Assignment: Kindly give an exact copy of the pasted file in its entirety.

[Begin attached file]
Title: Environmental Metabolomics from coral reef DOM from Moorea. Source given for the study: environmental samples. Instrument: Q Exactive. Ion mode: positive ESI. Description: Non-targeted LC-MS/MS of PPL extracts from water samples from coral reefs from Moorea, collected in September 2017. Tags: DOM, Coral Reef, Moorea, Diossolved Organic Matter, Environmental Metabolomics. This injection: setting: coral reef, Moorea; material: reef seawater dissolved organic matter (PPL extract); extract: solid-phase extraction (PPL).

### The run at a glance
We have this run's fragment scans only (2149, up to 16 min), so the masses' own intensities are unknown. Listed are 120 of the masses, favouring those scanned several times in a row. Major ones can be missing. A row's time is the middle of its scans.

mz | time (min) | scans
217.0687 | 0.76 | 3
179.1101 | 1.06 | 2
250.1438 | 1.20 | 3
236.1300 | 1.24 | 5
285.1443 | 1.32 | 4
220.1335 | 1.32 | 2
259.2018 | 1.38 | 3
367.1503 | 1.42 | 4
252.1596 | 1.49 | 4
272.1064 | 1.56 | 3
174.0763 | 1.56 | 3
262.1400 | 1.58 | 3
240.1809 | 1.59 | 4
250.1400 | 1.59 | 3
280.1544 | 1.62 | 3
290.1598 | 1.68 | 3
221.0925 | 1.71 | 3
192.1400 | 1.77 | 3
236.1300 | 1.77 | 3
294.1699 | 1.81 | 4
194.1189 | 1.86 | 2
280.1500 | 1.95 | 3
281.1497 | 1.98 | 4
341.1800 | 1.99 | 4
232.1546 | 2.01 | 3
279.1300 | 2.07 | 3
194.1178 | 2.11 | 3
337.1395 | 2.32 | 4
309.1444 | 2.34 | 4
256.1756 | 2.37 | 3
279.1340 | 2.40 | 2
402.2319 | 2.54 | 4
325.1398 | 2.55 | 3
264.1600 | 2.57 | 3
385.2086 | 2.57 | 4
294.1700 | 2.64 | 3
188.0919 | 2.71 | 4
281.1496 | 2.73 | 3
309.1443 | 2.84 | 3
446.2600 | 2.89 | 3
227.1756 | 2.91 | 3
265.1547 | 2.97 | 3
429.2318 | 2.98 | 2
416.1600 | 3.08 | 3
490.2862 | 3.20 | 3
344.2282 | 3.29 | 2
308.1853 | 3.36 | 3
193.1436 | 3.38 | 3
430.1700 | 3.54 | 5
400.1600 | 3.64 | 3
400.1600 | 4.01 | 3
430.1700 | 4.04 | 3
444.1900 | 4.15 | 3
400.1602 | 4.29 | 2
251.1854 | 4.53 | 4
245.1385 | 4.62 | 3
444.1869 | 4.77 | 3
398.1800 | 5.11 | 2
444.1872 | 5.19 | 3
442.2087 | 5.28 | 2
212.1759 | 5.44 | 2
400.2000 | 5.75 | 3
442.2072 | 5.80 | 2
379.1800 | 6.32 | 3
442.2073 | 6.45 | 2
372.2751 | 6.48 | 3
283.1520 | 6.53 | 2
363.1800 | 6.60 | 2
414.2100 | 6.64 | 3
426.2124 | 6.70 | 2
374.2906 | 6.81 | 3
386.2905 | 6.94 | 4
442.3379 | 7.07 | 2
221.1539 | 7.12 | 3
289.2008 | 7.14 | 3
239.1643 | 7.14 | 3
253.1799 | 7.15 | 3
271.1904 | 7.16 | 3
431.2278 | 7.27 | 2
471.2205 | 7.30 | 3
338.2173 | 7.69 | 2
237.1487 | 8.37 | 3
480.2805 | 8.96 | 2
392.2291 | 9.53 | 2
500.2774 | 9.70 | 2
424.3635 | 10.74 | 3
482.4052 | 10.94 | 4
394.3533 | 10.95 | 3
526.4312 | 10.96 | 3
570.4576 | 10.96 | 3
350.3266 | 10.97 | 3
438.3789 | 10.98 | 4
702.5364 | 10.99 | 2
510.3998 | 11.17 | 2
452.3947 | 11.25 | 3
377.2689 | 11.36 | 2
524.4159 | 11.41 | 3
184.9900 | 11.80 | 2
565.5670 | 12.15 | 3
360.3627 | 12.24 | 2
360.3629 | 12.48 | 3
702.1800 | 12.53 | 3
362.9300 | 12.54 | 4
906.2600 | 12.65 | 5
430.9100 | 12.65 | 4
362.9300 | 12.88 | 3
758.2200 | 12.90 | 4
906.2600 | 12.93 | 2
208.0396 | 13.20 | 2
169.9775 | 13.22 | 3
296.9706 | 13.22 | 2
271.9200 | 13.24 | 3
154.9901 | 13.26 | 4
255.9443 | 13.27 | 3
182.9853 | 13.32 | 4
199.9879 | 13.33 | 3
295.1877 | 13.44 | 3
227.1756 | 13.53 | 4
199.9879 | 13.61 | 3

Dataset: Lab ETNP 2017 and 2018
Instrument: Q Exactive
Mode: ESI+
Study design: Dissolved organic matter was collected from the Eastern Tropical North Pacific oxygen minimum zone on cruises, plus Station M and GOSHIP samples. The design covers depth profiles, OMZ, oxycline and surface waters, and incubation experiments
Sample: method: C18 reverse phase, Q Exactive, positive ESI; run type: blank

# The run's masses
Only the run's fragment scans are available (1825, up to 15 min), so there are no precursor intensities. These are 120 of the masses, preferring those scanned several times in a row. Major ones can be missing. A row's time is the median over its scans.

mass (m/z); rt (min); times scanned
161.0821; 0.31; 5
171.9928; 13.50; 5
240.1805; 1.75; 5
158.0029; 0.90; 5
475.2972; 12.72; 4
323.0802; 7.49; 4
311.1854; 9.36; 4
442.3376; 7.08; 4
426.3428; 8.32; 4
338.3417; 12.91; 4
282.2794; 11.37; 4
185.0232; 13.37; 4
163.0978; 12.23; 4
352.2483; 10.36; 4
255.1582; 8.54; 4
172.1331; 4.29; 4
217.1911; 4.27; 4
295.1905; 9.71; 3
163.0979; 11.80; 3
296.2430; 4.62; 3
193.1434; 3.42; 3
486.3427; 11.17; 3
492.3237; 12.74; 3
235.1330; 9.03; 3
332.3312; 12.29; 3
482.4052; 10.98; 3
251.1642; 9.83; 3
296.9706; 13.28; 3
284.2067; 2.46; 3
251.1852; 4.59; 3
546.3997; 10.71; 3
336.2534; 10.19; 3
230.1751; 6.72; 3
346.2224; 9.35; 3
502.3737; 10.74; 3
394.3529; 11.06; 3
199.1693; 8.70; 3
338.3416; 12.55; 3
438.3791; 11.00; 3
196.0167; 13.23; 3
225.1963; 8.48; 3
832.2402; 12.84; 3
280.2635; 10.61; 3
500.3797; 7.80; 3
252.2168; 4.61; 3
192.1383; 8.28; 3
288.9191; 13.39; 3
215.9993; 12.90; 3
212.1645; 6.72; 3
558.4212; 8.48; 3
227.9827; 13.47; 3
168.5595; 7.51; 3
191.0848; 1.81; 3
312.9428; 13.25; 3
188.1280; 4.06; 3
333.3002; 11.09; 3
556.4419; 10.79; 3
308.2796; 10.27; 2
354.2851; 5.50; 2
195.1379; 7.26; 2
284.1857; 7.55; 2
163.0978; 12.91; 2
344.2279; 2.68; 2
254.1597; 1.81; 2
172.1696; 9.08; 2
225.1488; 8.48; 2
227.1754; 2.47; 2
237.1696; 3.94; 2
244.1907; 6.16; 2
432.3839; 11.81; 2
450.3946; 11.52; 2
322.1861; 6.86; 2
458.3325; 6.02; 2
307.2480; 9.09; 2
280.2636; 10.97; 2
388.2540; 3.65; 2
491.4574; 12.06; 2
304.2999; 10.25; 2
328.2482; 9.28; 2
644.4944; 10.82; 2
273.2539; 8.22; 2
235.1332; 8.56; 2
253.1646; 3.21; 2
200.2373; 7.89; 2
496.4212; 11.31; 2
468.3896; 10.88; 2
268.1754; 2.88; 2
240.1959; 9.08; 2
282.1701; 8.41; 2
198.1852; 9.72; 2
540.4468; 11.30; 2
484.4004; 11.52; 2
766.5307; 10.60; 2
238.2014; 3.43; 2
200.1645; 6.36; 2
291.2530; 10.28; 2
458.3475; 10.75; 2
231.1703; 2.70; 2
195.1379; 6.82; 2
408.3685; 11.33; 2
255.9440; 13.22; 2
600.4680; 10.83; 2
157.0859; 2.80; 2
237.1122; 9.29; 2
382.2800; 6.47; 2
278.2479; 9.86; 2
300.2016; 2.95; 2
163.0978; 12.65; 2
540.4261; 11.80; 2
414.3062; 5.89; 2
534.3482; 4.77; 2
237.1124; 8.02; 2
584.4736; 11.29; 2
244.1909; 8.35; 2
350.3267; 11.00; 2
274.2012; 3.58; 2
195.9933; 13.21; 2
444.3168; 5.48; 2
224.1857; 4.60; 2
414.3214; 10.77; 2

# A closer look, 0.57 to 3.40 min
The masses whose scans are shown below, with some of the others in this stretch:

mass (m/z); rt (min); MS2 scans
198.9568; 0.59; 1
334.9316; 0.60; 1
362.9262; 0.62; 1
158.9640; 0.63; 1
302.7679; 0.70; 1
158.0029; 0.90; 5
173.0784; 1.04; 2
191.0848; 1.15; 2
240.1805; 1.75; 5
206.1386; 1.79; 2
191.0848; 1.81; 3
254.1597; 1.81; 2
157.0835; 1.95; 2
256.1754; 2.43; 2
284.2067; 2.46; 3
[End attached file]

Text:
Title: Environmental Metabolomics from coral reef DOM from Moorea. Source given for the study: environmental samples. Instrument: Q Exactive. Ion mode: positive ESI. Description: Non-targeted LC-MS/MS of PPL extracts from water samples from coral reefs from Moorea, collected in September 2017. Tags: DOM, Coral Reef, Moorea, Diossolved Organic Matter, Environmental Metabolomics. This injection: setting: coral reef, Moorea; material: reef seawater dissolved organic matter (PPL extract); extract: solid-phase extraction (PPL).

### The run at a glance
We have this run's fragment scans only (2149, up to 16 min), so the masses' own intensities are unknown. Listed are 120 of the masses, favouring those scanned several times in a row. Major ones can be missing. A row's time is the middle of its scans.

mz | time (min) | scans
217.0687 | 0.76 | 3
179.1101 | 1.06 | 2
250.1438 | 1.20 | 3
236.1300 | 1.24 | 5
285.1443 | 1.32 | 4
220.1335 | 1.32 | 2
259.2018 | 1.38 | 3
367.1503 | 1.42 | 4
252.1596 | 1.49 | 4
272.1064 | 1.56 | 3
174.0763 | 1.56 | 3
262.1400 | 1.58 | 3
240.1809 | 1.59 | 4
250.1400 | 1.59 | 3
280.1544 | 1.62 | 3
290.1598 | 1.68 | 3
221.0925 | 1.71 | 3
192.1400 | 1.77 | 3
236.1300 | 1.77 | 3
294.1699 | 1.81 | 4
194.1189 | 1.86 | 2
280.1500 | 1.95 | 3
281.1497 | 1.98 | 4
341.1800 | 1.99 | 4
232.1546 | 2.01 | 3
279.1300 | 2.07 | 3
194.1178 | 2.11 | 3
337.1395 | 2.32 | 4
309.1444 | 2.34 | 4
256.1756 | 2.37 | 3
279.1340 | 2.40 | 2
402.2319 | 2.54 | 4
325.1398 | 2.55 | 3
264.1600 | 2.57 | 3
385.2086 | 2.57 | 4
294.1700 | 2.64 | 3
188.0919 | 2.71 | 4
281.1496 | 2.73 | 3
309.1443 | 2.84 | 3
446.2600 | 2.89 | 3
227.1756 | 2.91 | 3
265.1547 | 2.97 | 3
429.2318 | 2.98 | 2
416.1600 | 3.08 | 3
490.2862 | 3.20 | 3
344.2282 | 3.29 | 2
308.1853 | 3.36 | 3
193.1436 | 3.38 | 3
430.1700 | 3.54 | 5
400.1600 | 3.64 | 3
400.1600 | 4.01 | 3
430.1700 | 4.04 | 3
444.1900 | 4.15 | 3
400.1602 | 4.29 | 2
251.1854 | 4.53 | 4
245.1385 | 4.62 | 3
444.1869 | 4.77 | 3
398.1800 | 5.11 | 2
444.1872 | 5.19 | 3
442.2087 | 5.28 | 2
212.1759 | 5.44 | 2
400.2000 | 5.75 | 3
442.2072 | 5.80 | 2
379.1800 | 6.32 | 3
442.2073 | 6.45 | 2
372.2751 | 6.48 | 3
283.1520 | 6.53 | 2
363.1800 | 6.60 | 2
414.2100 | 6.64 | 3
426.2124 | 6.70 | 2
374.2906 | 6.81 | 3
386.2905 | 6.94 | 4
442.3379 | 7.07 | 2
221.1539 | 7.12 | 3
289.2008 | 7.14 | 3
239.1643 | 7.14 | 3
253.1799 | 7.15 | 3
271.1904 | 7.16 | 3
431.2278 | 7.27 | 2
471.2205 | 7.30 | 3
338.2173 | 7.69 | 2
237.1487 | 8.37 | 3
480.2805 | 8.96 | 2
392.2291 | 9.53 | 2
500.2774 | 9.70 | 2
424.3635 | 10.74 | 3
482.4052 | 10.94 | 4
394.3533 | 10.95 | 3
526.4312 | 10.96 | 3
570.4576 | 10.96 | 3
350.3266 | 10.97 | 3
438.3789 | 10.98 | 4
702.5364 | 10.99 | 2
510.3998 | 11.17 | 2
452.3947 | 11.25 | 3
377.2689 | 11.36 | 2
524.4159 | 11.41 | 3
184.9900 | 11.80 | 2
565.5670 | 12.15 | 3
360.3627 | 12.24 | 2
360.3629 | 12.48 | 3
702.1800 | 12.53 | 3
362.9300 | 12.54 | 4
906.2600 | 12.65 | 5
430.9100 | 12.65 | 4
362.9300 | 12.88 | 3
758.2200 | 12.90 | 4
906.2600 | 12.93 | 2
208.0396 | 13.20 | 2
169.9775 | 13.22 | 3
296.9706 | 13.22 | 2
271.9200 | 13.24 | 3
154.9901 | 13.26 | 4
255.9443 | 13.27 | 3
182.9853 | 13.32 | 4
199.9879 | 13.33 | 3
295.1877 | 13.44 | 3
227.1756 | 13.53 | 4
199.9879 | 13.61 | 3

Dataset: Lab ETNP 2017 and 2018
Instrument: Q Exactive
Mode: ESI+
Study design: Dissolved organic matter was collected from the Eastern Tropical North Pacific oxygen minimum zone on cruises, plus Station M and GOSHIP samples. The design covers depth profiles, OMZ, oxycline and surface waters, and incubation experiments
Sample: method: C18 reverse phase, Q Exactive, positive ESI; run type: blank

# The run's masses
Only the run's fragment scans are available (1825, up to 15 min), so there are no precursor intensities. These are 120 of the masses, preferring those scanned several times in a row. Major ones can be missing. A row's time is the median over its scans.

mass (m/z); rt (min); times scanned
161.0821; 0.31; 5
171.9928; 13.50; 5
240.1805; 1.75; 5
158.0029; 0.90; 5
475.2972; 12.72; 4
323.0802; 7.49; 4
311.1854; 9.36; 4
442.3376; 7.08; 4
426.3428; 8.32; 4
338.3417; 12.91; 4
282.2794; 11.37; 4
185.0232; 13.37; 4
163.0978; 12.23; 4
352.2483; 10.36; 4
255.1582; 8.54; 4
172.1331; 4.29; 4
217.1911; 4.27; 4
295.1905; 9.71; 3
163.0979; 11.80; 3
296.2430; 4.62; 3
193.1434; 3.42; 3
486.3427; 11.17; 3
492.3237; 12.74; 3
235.1330; 9.03; 3
332.3312; 12.29; 3
482.4052; 10.98; 3
251.1642; 9.83; 3
296.9706; 13.28; 3
284.2067; 2.46; 3
251.1852; 4.59; 3
546.3997; 10.71; 3
336.2534; 10.19; 3
230.1751; 6.72; 3
346.2224; 9.35; 3
502.3737; 10.74; 3
394.3529; 11.06; 3
199.1693; 8.70; 3
338.3416; 12.55; 3
438.3791; 11.00; 3
196.0167; 13.23; 3
225.1963; 8.48; 3
832.2402; 12.84; 3
280.2635; 10.61; 3
500.3797; 7.80; 3
252.2168; 4.61; 3
192.1383; 8.28; 3
288.9191; 13.39; 3
215.9993; 12.90; 3
212.1645; 6.72; 3
558.4212; 8.48; 3
227.9827; 13.47; 3
168.5595; 7.51; 3
191.0848; 1.81; 3
312.9428; 13.25; 3
188.1280; 4.06; 3
333.3002; 11.09; 3
556.4419; 10.79; 3
308.2796; 10.27; 2
354.2851; 5.50; 2
195.1379; 7.26; 2
284.1857; 7.55; 2
163.0978; 12.91; 2
344.2279; 2.68; 2
254.1597; 1.81; 2
172.1696; 9.08; 2
225.1488; 8.48; 2
227.1754; 2.47; 2
237.1696; 3.94; 2
244.1907; 6.16; 2
432.3839; 11.81; 2
450.3946; 11.52; 2
322.1861; 6.86; 2
458.3325; 6.02; 2
307.2480; 9.09; 2
280.2636; 10.97; 2
388.2540; 3.65; 2
491.4574; 12.06; 2
304.2999; 10.25; 2
328.2482; 9.28; 2
644.4944; 10.82; 2
273.2539; 8.22; 2
235.1332; 8.56; 2
253.1646; 3.21; 2
200.2373; 7.89; 2
496.4212; 11.31; 2
468.3896; 10.88; 2
268.1754; 2.88; 2
240.1959; 9.08; 2
282.1701; 8.41; 2
198.1852; 9.72; 2
540.4468; 11.30; 2
484.4004; 11.52; 2
766.5307; 10.60; 2
238.2014; 3.43; 2
200.1645; 6.36; 2
291.2530; 10.28; 2
458.3475; 10.75; 2
231.1703; 2.70; 2
195.1379; 6.82; 2
408.3685; 11.33; 2
255.9440; 13.22; 2
600.4680; 10.83; 2
157.0859; 2.80; 2
237.1122; 9.29; 2
382.2800; 6.47; 2
278.2479; 9.86; 2
300.2016; 2.95; 2
163.0978; 12.65; 2
540.4261; 11.80; 2
414.3062; 5.89; 2
534.3482; 4.77; 2
237.1124; 8.02; 2
584.4736; 11.29; 2
244.1909; 8.35; 2
350.3267; 11.00; 2
274.2012; 3.58; 2
195.9933; 13.21; 2
444.3168; 5.48; 2
224.1857; 4.60; 2
414.3214; 10.77; 2

# A closer look, 0.57 to 3.40 min
The masses whose scans are shown below, with some of the others in this stretch:

mass (m/z); rt (min); MS2 scans
198.9568; 0.59; 1
334.9316; 0.60; 1
362.9262; 0.62; 1
158.9640; 0.63; 1
302.7679; 0.70; 1
158.0029; 0.90; 5
173.0784; 1.04; 2
191.0848; 1.15; 2
240.1805; 1.75; 5
206.1386; 1.79; 2
191.0848; 1.81; 3
254.1597; 1.81; 2
157.0835; 1.95; 2
256.1754; 2.43; 2
284.2067; 2.46; 3